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Med Hypotheses. 2007;68(3):499-501. Epub 2006 Sep 26.

Goats, germs, and fever: Are the pyrin mutations responsible for familial Mediterranean fever protective against Brucellosis?

Author information

  • Harvard Medical School, Hospitalist Service, Brigham and Women's Hospital, 15 Francis Street, PBB-B420 Boston, MA 02115, USA. jross4@partners.org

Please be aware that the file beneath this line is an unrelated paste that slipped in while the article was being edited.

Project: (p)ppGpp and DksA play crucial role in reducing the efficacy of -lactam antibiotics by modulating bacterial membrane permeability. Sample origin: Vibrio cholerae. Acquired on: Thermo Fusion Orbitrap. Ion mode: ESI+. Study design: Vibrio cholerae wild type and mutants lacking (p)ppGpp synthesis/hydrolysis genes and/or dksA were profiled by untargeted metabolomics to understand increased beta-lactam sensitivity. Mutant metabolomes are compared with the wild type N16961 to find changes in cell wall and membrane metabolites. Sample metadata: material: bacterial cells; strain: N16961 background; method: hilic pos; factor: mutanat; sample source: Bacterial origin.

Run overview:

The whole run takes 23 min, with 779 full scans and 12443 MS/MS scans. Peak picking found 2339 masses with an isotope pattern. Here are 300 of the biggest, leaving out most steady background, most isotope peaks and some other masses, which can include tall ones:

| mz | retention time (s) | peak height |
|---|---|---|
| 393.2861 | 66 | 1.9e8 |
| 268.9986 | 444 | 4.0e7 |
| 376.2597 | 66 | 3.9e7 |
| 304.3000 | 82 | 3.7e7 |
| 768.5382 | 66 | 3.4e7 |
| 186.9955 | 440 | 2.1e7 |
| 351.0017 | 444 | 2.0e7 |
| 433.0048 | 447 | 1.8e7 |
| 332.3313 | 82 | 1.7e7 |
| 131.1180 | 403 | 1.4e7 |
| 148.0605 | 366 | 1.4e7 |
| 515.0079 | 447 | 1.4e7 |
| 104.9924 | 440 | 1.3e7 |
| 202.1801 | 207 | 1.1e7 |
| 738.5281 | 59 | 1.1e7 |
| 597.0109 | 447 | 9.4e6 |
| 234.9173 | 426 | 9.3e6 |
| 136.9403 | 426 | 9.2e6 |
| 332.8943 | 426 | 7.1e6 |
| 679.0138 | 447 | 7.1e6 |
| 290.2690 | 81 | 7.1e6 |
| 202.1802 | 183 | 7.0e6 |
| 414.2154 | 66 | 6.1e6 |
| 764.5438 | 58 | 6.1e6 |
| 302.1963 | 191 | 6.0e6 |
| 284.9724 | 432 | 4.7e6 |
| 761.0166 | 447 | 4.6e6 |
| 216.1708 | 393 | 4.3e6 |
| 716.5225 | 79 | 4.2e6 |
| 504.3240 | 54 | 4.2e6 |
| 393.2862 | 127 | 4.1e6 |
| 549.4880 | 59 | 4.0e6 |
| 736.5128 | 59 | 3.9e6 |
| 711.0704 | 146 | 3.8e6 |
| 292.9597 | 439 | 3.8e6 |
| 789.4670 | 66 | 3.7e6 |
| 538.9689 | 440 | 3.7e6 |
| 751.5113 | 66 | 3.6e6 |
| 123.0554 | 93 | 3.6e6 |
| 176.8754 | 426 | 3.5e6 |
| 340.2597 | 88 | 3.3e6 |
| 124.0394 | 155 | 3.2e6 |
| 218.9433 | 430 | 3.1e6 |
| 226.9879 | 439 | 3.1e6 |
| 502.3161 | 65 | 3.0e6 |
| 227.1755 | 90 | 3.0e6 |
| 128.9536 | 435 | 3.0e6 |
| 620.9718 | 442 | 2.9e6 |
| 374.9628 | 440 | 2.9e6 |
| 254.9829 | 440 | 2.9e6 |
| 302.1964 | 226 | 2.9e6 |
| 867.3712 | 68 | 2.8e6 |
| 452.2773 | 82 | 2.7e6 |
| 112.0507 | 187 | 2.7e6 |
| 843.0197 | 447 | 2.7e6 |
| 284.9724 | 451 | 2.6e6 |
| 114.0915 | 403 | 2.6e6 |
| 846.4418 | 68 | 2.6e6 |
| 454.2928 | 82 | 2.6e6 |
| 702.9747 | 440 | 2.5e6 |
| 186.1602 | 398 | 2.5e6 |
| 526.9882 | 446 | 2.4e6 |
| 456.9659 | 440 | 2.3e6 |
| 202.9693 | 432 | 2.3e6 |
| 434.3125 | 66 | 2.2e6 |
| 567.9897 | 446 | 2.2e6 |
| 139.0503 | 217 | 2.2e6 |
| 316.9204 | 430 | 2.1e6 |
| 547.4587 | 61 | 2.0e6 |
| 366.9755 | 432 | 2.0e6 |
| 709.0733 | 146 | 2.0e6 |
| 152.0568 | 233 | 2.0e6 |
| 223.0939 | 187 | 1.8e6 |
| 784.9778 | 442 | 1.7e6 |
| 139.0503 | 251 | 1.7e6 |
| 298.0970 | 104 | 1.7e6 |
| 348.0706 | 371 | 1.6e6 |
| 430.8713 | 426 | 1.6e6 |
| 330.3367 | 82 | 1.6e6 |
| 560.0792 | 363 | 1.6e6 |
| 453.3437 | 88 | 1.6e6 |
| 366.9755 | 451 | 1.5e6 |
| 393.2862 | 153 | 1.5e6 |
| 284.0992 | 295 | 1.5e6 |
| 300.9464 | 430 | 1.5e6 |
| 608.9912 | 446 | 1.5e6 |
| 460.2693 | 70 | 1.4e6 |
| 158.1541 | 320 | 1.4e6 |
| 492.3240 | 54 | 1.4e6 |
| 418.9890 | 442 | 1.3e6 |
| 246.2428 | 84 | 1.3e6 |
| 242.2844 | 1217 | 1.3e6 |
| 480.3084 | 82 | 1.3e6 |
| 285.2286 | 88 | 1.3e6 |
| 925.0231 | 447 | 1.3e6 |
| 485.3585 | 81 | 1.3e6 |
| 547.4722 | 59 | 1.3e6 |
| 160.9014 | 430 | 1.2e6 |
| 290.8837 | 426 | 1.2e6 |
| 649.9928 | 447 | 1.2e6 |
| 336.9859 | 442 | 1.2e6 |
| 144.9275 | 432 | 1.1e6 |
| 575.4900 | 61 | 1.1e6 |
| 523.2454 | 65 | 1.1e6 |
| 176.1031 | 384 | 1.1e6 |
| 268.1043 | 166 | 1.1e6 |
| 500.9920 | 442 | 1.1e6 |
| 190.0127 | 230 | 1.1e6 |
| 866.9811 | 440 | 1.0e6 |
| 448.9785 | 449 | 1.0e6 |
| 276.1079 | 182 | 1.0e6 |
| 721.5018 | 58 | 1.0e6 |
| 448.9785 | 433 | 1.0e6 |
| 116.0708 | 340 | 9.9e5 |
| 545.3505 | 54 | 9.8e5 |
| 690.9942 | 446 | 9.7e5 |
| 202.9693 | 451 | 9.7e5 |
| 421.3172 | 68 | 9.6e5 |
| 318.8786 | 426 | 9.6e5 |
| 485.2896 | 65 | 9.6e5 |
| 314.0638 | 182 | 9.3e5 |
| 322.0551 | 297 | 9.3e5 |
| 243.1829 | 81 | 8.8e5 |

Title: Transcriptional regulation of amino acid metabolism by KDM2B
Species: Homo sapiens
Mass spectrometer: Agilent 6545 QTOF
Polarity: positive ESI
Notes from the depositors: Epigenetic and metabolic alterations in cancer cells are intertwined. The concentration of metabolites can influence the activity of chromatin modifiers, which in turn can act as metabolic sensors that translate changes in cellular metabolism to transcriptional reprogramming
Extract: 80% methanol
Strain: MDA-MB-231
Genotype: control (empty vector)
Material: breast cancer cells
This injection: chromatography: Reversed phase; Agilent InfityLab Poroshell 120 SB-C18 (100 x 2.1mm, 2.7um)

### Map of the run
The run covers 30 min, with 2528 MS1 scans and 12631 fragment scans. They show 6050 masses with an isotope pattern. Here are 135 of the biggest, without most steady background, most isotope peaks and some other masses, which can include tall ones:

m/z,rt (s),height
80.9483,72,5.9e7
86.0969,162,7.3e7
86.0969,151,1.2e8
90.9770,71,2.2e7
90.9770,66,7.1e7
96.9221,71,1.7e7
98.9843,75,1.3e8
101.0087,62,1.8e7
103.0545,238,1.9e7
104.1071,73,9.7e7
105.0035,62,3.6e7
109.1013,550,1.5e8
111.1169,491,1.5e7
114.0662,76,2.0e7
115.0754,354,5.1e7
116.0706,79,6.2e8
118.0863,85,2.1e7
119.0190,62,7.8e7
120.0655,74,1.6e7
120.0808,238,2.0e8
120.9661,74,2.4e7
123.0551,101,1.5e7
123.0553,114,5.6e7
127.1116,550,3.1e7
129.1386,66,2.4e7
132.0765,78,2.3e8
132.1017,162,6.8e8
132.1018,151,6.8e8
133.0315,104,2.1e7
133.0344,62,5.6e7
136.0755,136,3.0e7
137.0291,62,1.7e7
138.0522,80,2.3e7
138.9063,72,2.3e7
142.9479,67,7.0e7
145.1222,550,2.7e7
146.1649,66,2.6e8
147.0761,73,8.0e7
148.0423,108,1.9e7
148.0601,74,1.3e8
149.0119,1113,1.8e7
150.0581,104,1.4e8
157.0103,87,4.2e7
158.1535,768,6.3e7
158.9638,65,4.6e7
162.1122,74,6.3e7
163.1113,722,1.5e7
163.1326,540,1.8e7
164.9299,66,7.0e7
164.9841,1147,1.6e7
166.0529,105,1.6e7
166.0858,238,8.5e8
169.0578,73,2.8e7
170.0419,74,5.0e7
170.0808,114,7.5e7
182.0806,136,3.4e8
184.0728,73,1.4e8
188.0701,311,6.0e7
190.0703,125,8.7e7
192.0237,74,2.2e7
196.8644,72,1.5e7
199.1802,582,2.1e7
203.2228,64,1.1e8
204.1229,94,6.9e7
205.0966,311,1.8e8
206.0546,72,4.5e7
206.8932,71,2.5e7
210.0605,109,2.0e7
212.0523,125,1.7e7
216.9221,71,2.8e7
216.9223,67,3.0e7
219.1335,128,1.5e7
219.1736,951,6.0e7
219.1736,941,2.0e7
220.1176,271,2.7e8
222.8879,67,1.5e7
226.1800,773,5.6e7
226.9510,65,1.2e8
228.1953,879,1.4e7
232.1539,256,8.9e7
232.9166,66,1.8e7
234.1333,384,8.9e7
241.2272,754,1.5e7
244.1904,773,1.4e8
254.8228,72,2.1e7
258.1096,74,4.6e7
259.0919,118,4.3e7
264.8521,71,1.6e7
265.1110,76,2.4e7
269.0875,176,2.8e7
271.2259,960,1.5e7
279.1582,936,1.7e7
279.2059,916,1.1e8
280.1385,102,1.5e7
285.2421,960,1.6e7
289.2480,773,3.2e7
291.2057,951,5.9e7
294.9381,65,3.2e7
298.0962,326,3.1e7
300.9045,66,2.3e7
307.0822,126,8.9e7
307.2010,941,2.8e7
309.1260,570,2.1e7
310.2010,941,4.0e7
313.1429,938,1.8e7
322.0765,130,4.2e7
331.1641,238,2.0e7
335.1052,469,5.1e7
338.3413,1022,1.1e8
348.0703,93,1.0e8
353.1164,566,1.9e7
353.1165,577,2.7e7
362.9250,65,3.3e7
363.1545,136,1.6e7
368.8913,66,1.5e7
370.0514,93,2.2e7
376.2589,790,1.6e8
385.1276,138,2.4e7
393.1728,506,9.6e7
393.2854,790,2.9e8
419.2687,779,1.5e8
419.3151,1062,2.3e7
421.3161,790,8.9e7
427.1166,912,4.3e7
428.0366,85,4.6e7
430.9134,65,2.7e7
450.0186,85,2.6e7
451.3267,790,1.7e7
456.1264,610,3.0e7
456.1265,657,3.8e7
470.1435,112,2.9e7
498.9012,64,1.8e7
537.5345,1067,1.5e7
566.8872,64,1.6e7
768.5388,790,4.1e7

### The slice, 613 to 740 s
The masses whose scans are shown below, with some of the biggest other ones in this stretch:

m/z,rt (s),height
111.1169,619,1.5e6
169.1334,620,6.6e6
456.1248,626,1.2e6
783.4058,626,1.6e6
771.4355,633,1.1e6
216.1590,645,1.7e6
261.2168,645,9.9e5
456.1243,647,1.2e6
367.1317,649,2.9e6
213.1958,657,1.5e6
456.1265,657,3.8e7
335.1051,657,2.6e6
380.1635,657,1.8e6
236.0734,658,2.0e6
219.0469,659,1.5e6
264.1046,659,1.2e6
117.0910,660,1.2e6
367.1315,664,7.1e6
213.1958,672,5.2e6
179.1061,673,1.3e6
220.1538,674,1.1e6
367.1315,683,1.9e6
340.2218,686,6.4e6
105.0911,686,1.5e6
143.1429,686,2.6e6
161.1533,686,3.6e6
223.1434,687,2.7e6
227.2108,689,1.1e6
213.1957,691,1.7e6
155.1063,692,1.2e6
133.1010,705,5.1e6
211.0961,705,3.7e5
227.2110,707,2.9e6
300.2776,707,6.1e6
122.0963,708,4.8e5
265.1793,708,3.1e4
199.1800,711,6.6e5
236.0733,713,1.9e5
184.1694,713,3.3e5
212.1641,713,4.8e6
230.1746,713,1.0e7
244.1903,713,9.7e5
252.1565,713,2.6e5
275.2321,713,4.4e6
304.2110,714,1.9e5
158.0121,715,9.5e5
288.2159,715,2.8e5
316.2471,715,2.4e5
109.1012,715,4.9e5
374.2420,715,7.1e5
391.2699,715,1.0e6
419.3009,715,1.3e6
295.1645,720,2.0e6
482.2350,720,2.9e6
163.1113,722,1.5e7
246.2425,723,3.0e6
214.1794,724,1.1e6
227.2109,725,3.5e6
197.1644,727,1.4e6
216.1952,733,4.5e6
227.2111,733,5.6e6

Mutations in the MEFV gene are highly prevalent in the Middle East and Mediterranean basin, with carrier rates of up to 1:3 in some populations. More than 50 mutations in the MEFV gene have been described. The high prevalence, multiple mutations, and geographic localization to the Middle East suggest a positive selection advantage for the abnormal gene operating in this area over the last several thousand years. To date, no satisfactory explanation of this phenomenon has been made. Rather, many harmful effects of these mutations have been described. MEFV gene mutations cause familial Mediterranean fever in homozygotes, a disease associated with recurrent febrile inflammatory episodes, and death from renal failure and amyloidosis. Heterozygotes with MEFV mutations are predisposed to premature coronary disease, and rheumatologic conditions such as Beh├žet's disease. MEFV mutations do not appear to protect against tuberculosis. Brucellosis is still highly endemic in the Middle East because of the traditional reliance for meat and dairy production on goats and sheep, the major vectors for this zoonosis. Brucellosis causes a prolonged febrile illness lasting for months and even years, and it may have exacted a major toll among Bronze Age peasant populations in the Middle East. The gene product for MEFV, pyrin, normally inhibits interleukin-1beta production. Mutations in MEFV result in a pro-inflammatory state, with a Th1 polarization and high levels of interferon-gamma. This may actually be protective against intracellular pathogens such as brucellosis. The possible heterozygote advantage of MEFV mutations against brucellosis may therefore be a balanced polymorphism, analogous to the protective effect against malaria that maintains high levels of sickle cell trait in sub-Saharan Africa.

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